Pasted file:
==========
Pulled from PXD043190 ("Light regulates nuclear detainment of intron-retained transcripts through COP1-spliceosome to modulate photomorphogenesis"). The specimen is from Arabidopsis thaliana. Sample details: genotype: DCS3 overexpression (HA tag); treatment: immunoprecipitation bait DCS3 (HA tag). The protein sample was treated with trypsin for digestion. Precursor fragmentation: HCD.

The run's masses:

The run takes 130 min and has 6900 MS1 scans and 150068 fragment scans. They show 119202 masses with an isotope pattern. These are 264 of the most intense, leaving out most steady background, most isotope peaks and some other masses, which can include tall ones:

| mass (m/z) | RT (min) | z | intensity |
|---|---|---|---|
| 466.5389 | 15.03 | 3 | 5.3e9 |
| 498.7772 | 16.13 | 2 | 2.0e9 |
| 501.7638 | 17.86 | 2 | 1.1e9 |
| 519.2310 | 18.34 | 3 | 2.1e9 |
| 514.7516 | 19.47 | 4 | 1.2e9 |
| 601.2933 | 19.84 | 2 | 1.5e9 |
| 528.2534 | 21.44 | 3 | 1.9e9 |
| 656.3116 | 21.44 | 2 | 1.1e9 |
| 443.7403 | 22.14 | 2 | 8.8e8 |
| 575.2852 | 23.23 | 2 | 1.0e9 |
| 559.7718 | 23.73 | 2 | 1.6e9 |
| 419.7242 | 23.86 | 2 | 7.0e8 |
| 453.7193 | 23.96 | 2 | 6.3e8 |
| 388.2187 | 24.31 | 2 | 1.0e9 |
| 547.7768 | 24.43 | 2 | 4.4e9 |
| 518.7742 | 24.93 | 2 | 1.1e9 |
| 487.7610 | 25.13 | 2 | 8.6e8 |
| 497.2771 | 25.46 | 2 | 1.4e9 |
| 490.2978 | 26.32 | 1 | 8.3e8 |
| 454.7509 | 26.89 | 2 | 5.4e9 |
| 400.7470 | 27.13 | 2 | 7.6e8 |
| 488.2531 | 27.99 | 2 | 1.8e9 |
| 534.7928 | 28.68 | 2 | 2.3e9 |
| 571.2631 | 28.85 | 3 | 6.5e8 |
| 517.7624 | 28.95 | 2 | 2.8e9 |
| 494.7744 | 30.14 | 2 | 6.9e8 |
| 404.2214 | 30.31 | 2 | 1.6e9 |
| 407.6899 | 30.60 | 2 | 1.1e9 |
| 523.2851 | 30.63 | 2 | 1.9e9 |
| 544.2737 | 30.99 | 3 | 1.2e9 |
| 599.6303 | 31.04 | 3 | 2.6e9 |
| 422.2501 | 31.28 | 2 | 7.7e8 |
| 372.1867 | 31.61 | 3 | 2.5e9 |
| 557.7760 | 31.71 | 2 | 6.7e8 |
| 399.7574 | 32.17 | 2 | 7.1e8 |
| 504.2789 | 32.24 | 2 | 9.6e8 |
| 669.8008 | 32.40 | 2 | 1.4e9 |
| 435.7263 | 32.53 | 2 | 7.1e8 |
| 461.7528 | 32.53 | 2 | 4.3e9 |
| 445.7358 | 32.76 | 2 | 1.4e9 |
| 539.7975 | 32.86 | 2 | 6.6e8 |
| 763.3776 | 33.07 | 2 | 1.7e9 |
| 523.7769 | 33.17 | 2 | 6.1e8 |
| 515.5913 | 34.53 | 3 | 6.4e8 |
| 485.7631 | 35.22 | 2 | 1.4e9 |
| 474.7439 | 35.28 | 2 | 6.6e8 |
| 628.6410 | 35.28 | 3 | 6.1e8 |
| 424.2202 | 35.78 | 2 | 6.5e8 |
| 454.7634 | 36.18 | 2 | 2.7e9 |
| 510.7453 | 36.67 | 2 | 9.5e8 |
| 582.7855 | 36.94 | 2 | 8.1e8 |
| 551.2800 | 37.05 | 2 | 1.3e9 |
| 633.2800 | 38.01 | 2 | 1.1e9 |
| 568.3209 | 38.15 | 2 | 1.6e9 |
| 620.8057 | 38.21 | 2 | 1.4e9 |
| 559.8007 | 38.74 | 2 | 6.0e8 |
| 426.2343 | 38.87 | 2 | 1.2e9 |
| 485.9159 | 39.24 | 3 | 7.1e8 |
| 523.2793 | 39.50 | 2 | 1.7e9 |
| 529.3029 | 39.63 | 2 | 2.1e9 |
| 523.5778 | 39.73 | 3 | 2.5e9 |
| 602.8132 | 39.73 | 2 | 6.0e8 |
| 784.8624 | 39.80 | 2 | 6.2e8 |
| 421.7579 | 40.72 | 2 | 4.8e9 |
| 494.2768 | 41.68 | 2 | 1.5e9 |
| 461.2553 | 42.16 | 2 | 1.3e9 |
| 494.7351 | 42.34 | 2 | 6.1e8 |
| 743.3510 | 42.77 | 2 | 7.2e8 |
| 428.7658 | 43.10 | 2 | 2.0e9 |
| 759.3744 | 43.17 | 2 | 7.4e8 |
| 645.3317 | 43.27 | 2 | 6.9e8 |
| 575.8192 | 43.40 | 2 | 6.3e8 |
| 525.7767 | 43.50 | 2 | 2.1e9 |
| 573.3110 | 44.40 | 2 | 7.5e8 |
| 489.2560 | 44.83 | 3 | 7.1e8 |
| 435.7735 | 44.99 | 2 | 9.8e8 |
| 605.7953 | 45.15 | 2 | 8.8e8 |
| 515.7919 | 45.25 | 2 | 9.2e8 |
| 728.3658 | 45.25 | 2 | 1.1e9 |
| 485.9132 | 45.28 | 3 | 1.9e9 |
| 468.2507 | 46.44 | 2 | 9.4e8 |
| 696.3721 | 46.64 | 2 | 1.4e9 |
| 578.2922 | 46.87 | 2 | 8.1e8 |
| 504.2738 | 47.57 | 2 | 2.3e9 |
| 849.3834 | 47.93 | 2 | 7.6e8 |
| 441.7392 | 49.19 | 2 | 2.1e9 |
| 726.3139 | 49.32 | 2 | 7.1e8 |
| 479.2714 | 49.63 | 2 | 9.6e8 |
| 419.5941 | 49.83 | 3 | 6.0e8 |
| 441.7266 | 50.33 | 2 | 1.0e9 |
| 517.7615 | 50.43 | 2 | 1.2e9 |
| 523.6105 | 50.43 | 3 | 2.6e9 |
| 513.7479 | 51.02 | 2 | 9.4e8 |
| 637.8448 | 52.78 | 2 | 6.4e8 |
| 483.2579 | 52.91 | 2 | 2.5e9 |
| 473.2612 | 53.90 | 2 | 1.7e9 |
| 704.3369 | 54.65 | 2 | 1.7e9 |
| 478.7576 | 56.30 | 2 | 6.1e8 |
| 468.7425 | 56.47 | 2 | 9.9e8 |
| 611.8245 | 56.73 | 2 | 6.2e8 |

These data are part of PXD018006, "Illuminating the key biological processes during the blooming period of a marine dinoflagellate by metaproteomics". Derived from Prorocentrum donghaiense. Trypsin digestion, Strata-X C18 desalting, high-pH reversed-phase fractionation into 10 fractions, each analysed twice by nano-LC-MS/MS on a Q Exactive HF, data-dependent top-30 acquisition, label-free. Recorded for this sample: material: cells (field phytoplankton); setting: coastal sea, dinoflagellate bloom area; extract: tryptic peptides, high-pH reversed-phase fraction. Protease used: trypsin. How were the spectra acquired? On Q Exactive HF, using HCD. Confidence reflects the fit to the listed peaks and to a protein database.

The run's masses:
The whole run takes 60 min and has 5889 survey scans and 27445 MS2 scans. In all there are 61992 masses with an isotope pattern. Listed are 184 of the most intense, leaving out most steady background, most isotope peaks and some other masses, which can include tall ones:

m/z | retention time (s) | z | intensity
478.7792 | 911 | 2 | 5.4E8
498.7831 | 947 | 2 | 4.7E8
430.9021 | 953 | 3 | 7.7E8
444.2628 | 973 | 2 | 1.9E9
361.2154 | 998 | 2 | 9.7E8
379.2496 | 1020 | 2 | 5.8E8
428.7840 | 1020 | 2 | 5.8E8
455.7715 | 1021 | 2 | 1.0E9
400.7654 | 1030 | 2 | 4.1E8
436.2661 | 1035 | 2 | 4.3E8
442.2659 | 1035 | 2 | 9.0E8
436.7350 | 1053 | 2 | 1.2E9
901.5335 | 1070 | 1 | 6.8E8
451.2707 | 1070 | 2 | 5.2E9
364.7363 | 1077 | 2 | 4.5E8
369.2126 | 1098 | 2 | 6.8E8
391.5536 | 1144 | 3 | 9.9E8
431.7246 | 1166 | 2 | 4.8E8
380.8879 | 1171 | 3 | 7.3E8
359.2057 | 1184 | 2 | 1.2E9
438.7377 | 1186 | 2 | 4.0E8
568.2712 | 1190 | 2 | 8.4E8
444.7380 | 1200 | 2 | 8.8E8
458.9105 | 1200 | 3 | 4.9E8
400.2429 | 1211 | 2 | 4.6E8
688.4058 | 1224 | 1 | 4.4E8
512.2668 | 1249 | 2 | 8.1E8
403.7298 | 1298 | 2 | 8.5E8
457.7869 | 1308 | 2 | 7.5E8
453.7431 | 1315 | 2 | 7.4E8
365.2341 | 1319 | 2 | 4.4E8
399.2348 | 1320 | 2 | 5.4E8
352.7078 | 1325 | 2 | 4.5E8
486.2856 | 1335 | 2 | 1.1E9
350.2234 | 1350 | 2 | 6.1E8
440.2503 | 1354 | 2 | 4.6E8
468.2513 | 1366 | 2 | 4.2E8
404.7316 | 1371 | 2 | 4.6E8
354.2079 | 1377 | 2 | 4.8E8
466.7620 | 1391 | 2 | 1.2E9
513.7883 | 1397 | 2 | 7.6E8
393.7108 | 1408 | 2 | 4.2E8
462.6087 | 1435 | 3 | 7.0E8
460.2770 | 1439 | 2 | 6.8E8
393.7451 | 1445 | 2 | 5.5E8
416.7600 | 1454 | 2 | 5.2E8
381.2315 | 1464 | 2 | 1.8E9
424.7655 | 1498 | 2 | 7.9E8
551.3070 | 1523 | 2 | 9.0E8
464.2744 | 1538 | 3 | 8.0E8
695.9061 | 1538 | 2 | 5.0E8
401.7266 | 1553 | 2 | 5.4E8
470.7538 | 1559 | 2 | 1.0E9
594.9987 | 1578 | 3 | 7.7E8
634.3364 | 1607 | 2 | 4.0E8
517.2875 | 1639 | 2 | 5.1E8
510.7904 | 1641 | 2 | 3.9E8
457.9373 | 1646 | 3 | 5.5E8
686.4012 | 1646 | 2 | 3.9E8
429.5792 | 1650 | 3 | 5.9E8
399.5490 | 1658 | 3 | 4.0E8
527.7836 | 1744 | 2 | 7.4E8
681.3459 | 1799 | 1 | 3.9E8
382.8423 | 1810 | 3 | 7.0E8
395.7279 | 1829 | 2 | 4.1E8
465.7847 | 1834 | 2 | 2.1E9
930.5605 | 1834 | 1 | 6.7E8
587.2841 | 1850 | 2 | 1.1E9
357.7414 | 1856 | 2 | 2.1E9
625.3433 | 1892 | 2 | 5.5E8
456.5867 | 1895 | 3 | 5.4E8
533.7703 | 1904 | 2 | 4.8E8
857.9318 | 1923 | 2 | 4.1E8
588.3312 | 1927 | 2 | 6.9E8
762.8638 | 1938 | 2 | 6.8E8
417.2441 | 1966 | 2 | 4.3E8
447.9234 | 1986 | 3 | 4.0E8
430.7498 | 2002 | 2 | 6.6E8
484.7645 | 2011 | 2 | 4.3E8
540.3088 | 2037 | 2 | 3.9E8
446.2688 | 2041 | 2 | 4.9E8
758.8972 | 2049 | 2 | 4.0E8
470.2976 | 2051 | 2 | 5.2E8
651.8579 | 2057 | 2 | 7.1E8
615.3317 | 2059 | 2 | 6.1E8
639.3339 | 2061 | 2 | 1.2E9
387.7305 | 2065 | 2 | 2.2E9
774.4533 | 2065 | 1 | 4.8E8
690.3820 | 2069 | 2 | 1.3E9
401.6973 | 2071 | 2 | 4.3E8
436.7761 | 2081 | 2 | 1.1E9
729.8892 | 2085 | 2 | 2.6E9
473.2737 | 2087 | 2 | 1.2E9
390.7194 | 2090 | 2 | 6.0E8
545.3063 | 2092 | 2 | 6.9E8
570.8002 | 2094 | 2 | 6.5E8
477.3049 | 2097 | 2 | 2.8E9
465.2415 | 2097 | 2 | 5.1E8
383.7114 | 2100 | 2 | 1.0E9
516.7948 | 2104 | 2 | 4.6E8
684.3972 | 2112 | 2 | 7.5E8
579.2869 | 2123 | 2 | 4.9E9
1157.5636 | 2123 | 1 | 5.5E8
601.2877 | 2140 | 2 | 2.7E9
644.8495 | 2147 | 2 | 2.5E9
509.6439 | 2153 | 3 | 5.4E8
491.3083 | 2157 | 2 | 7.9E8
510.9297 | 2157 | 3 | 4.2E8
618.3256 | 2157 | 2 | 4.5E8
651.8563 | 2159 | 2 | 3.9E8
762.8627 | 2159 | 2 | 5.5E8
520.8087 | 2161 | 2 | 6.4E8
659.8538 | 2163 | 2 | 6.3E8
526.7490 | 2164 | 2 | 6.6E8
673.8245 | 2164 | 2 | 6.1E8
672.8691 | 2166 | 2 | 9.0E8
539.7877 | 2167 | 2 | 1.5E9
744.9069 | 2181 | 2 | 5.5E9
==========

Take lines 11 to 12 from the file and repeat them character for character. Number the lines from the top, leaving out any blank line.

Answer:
| 601.2933 | 19.84 | 2 | 1.5e9 |
| 528.2534 | 21.44 | 3 | 1.9e9 |